A sunny day in the capital so our first stop this morning was to the Helsinki University Botanical Garden in Kaisaniemi not far from the city’s Central Railway Station. Since our last visit two years ago the gardens have been undergoing a large rebuilding programme which is yet to be completed. I was surprised how different the garden layout is but I’m confident it will look beautiful when it’s finished. In the meantime some flowerbeds are covered with black polythene so we will need to make a return visit next year to view it at its best.
The large tropical palm house with its ornate glass roof was built in 1889 and contains specimen plants from around the world. It’s free to visit the gardens but if you wish to view the glass houses an admission is payable except for the first Friday of each month. The gardens have an attractive cafe with some seats out on a sheltered patio in the garden.
Leaving the gardens we returned to the railway station to visit the Russian Tourist Festival promoting holidays which was taking place in the Central Railway Station Square. It was a huge event with stands from each province of Russia, a large stage with singing and folk dancing, demonstrations of local handicrafts and some regional food and drinks. From Helsinki one can travel to St. Petersburg by train or ferry. If you are travelling by train, passengers require a visa but if you take the St. Peter Line overnight ferry you are permitted to stay for up to 72 hours visa free. A few years ago we took this mini cruise and although the boat was old and lacked facilities we enjoyed our visit.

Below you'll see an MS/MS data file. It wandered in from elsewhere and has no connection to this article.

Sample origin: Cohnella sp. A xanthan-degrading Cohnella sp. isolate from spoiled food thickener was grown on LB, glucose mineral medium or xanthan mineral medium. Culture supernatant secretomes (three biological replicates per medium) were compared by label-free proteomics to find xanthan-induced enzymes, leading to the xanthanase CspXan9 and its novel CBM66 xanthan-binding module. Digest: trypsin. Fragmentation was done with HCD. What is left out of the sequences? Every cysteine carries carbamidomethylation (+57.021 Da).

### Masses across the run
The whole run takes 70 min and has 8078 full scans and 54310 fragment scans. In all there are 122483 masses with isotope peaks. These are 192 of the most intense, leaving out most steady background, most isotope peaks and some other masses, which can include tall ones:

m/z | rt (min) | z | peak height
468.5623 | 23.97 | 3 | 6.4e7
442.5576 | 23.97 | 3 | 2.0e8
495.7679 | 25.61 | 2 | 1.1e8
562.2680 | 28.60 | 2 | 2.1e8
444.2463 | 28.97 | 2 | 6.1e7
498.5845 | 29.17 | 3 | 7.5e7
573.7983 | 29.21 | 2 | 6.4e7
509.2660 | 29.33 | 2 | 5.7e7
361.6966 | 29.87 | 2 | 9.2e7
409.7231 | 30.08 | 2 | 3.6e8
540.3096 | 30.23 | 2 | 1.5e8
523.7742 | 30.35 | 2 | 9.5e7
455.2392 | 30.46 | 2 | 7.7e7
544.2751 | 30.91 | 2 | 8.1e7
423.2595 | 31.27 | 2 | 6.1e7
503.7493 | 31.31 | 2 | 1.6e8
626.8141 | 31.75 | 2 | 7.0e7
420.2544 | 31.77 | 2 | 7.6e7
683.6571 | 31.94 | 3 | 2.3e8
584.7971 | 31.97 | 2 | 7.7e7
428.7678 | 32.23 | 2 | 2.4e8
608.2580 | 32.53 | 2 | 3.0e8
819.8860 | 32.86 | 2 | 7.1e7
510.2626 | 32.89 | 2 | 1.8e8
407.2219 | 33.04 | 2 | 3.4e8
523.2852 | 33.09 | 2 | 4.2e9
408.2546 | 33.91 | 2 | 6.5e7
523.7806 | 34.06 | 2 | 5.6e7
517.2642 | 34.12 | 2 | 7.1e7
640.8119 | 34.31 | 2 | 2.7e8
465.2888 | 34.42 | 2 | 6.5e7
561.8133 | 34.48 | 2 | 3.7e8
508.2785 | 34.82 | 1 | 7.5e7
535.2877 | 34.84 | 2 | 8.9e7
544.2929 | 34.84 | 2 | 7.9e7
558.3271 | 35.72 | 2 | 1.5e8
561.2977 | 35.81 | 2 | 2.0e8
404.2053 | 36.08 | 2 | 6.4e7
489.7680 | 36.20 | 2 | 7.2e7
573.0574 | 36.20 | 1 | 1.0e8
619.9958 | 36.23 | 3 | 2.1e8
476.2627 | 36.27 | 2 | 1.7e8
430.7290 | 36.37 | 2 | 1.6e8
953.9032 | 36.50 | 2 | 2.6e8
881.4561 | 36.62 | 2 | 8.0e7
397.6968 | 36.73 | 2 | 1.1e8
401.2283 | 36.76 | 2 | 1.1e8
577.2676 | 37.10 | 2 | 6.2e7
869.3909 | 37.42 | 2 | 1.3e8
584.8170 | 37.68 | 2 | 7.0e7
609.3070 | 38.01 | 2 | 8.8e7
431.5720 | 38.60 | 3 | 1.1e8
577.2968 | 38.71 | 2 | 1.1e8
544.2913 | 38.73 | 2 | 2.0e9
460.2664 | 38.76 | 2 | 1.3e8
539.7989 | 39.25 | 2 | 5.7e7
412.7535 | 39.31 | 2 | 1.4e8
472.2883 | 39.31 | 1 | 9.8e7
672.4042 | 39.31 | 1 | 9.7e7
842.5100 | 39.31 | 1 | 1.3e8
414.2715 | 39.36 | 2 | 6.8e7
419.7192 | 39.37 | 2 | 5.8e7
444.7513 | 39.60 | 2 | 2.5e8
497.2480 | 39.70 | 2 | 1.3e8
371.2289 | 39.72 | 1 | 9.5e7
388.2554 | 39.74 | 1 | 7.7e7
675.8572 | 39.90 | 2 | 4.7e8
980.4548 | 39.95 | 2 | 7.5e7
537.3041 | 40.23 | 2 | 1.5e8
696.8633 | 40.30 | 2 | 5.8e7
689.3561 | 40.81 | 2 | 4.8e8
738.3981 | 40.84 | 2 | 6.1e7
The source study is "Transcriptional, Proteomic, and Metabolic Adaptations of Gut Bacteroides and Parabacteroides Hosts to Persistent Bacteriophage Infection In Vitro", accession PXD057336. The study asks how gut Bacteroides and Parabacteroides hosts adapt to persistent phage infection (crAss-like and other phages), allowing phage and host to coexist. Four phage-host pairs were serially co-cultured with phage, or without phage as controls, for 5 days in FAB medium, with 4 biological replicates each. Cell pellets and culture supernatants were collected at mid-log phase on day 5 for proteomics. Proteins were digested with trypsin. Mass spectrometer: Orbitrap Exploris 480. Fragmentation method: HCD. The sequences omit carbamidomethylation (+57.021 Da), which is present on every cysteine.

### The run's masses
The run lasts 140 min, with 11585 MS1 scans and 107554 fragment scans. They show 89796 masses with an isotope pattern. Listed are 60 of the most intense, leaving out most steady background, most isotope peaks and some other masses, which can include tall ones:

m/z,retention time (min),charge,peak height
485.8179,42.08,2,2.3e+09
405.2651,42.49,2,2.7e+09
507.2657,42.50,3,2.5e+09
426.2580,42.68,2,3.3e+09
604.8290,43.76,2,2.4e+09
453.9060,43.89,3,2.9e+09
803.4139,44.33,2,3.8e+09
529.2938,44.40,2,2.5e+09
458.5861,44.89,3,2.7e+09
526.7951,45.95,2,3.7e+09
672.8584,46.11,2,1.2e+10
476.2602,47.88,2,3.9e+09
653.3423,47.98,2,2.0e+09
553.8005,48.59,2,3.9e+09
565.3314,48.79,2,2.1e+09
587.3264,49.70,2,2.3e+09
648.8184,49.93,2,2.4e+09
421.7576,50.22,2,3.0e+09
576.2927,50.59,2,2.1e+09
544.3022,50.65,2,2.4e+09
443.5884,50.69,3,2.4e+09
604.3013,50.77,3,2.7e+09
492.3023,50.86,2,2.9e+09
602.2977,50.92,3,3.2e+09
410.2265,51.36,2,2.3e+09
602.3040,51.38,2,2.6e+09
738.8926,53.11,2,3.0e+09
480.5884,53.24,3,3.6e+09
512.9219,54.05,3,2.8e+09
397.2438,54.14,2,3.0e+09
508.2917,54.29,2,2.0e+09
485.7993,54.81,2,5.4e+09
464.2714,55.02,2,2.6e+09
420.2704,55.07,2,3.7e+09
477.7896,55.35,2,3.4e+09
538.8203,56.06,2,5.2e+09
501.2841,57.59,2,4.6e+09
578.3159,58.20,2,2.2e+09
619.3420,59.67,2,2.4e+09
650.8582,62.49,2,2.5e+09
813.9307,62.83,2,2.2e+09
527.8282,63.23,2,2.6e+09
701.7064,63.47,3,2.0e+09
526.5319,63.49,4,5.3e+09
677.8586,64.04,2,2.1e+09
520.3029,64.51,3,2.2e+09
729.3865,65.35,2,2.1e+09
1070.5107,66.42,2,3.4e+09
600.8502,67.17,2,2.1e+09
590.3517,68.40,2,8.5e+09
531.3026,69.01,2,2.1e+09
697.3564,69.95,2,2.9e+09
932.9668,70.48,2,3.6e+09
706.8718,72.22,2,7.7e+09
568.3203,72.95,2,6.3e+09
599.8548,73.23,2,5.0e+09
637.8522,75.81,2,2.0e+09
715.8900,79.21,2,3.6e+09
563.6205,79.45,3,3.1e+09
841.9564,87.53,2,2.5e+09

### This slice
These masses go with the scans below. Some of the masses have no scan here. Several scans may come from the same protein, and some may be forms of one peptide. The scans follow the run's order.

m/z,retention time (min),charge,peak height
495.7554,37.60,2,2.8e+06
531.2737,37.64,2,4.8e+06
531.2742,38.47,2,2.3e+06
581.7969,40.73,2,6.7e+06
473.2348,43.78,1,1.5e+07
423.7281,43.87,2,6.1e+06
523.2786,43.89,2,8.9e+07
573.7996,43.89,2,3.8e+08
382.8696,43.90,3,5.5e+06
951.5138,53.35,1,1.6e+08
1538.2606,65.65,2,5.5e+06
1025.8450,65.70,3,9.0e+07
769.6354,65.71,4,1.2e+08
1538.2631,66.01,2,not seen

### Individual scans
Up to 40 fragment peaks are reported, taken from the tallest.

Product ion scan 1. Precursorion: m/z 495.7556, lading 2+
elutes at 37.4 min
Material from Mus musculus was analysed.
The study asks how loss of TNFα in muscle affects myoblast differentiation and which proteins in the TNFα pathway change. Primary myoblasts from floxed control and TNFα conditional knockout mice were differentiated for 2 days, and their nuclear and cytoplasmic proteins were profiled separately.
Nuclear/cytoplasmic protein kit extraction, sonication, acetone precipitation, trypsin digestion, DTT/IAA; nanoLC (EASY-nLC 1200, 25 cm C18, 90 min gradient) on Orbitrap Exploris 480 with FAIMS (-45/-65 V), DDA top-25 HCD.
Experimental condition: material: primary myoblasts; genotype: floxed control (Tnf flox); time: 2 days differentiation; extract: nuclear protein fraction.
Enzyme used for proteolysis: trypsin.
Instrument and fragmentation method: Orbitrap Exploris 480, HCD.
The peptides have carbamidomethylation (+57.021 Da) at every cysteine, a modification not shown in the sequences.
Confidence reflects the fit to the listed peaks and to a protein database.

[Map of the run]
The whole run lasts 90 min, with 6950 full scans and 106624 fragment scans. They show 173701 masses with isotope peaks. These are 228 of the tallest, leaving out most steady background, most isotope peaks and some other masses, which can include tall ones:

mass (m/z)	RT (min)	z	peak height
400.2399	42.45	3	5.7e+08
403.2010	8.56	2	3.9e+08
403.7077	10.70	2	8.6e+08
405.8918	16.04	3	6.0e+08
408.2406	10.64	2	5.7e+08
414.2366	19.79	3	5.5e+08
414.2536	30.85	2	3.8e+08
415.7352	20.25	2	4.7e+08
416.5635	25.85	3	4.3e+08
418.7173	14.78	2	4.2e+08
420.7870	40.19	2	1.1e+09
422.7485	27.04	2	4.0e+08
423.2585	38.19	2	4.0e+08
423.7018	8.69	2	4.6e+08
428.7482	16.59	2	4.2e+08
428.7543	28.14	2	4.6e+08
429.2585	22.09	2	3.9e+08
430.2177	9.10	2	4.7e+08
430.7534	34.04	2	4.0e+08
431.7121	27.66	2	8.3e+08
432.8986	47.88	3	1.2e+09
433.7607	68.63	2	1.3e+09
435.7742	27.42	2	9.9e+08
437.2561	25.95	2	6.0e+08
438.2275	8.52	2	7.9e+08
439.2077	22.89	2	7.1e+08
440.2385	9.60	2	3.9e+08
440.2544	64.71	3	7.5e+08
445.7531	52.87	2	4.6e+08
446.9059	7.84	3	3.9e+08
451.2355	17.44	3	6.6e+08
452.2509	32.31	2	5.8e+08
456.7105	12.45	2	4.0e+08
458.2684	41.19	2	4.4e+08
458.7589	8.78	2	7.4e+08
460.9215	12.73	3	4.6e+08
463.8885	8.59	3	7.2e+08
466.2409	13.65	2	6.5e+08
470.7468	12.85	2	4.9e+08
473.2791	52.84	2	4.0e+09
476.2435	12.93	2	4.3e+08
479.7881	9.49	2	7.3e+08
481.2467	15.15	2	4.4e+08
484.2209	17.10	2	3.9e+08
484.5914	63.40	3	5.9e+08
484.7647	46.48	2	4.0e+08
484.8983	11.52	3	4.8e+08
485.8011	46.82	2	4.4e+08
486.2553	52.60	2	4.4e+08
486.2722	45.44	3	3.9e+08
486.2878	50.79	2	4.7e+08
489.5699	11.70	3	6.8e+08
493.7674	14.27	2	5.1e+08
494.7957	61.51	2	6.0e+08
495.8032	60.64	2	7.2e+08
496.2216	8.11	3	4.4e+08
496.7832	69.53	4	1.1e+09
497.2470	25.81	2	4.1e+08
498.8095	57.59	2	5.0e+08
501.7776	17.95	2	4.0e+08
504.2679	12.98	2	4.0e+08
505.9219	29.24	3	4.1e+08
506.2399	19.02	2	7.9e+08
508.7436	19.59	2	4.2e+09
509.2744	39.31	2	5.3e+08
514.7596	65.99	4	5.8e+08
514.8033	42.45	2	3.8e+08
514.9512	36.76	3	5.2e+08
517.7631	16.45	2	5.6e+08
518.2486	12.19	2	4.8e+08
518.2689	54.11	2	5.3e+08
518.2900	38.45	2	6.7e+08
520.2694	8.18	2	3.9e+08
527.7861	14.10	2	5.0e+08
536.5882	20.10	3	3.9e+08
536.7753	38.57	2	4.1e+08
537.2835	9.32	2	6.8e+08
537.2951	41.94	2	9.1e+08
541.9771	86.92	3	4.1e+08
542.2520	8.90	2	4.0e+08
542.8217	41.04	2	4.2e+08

The building behind the stage on the above photograph is the splendid Finnish National Theatre which was completed in 1902 in the National Romantic Style. I just love this building and others in this style such as the National Museum of Finland which is currently undergoing maintenance.
Leaving the square we made our way to Helsinki Cathedral rising high on the north side of Senate Square, this Finnish Evangelical Lutheran Cathedral was designed in the Neo Classical Style by Carl Ludvig Engel. The central dome rises to a height of 80 metres and is visible from most parts of the city and is a magnificent sight as you approach Helsinki harbour from out at sea.
When we arrived at 12.00 noon an organ recital was taking place so we stopped to listen for awhile. Below the cathedral and accessed from the rear, visitors can explore the crypt and enjoy refreshments in Cafe Krypta. Art exhibitions are also held in the crypt which is free to visit.
After lunch we headed to the Espa Stage bandstand in Esplanade Park to attend a concert by the Conscript Band of the Finnish Defence Forces who we had seen on previous occasions. Their hour long set was extremely good and included popular Finnish songs plus some international hits including tracks by Michael Jackson and Abba. As it was such a sunny afternoon there was a large audience stretching from the terrace of Cafe Kappeli to the foot of the stage. It was lovely to see so many people enjoying themselves singing and dancing along to the music, the Conscript Band are so talented! There is a varied programme of artists appearing here throughout the summer months and we like to sometimes sit on the terrace opposite and relax with a drink whilst enjoying the live entertainment. To find out what’s happening on the Espa Stage you can take a look here.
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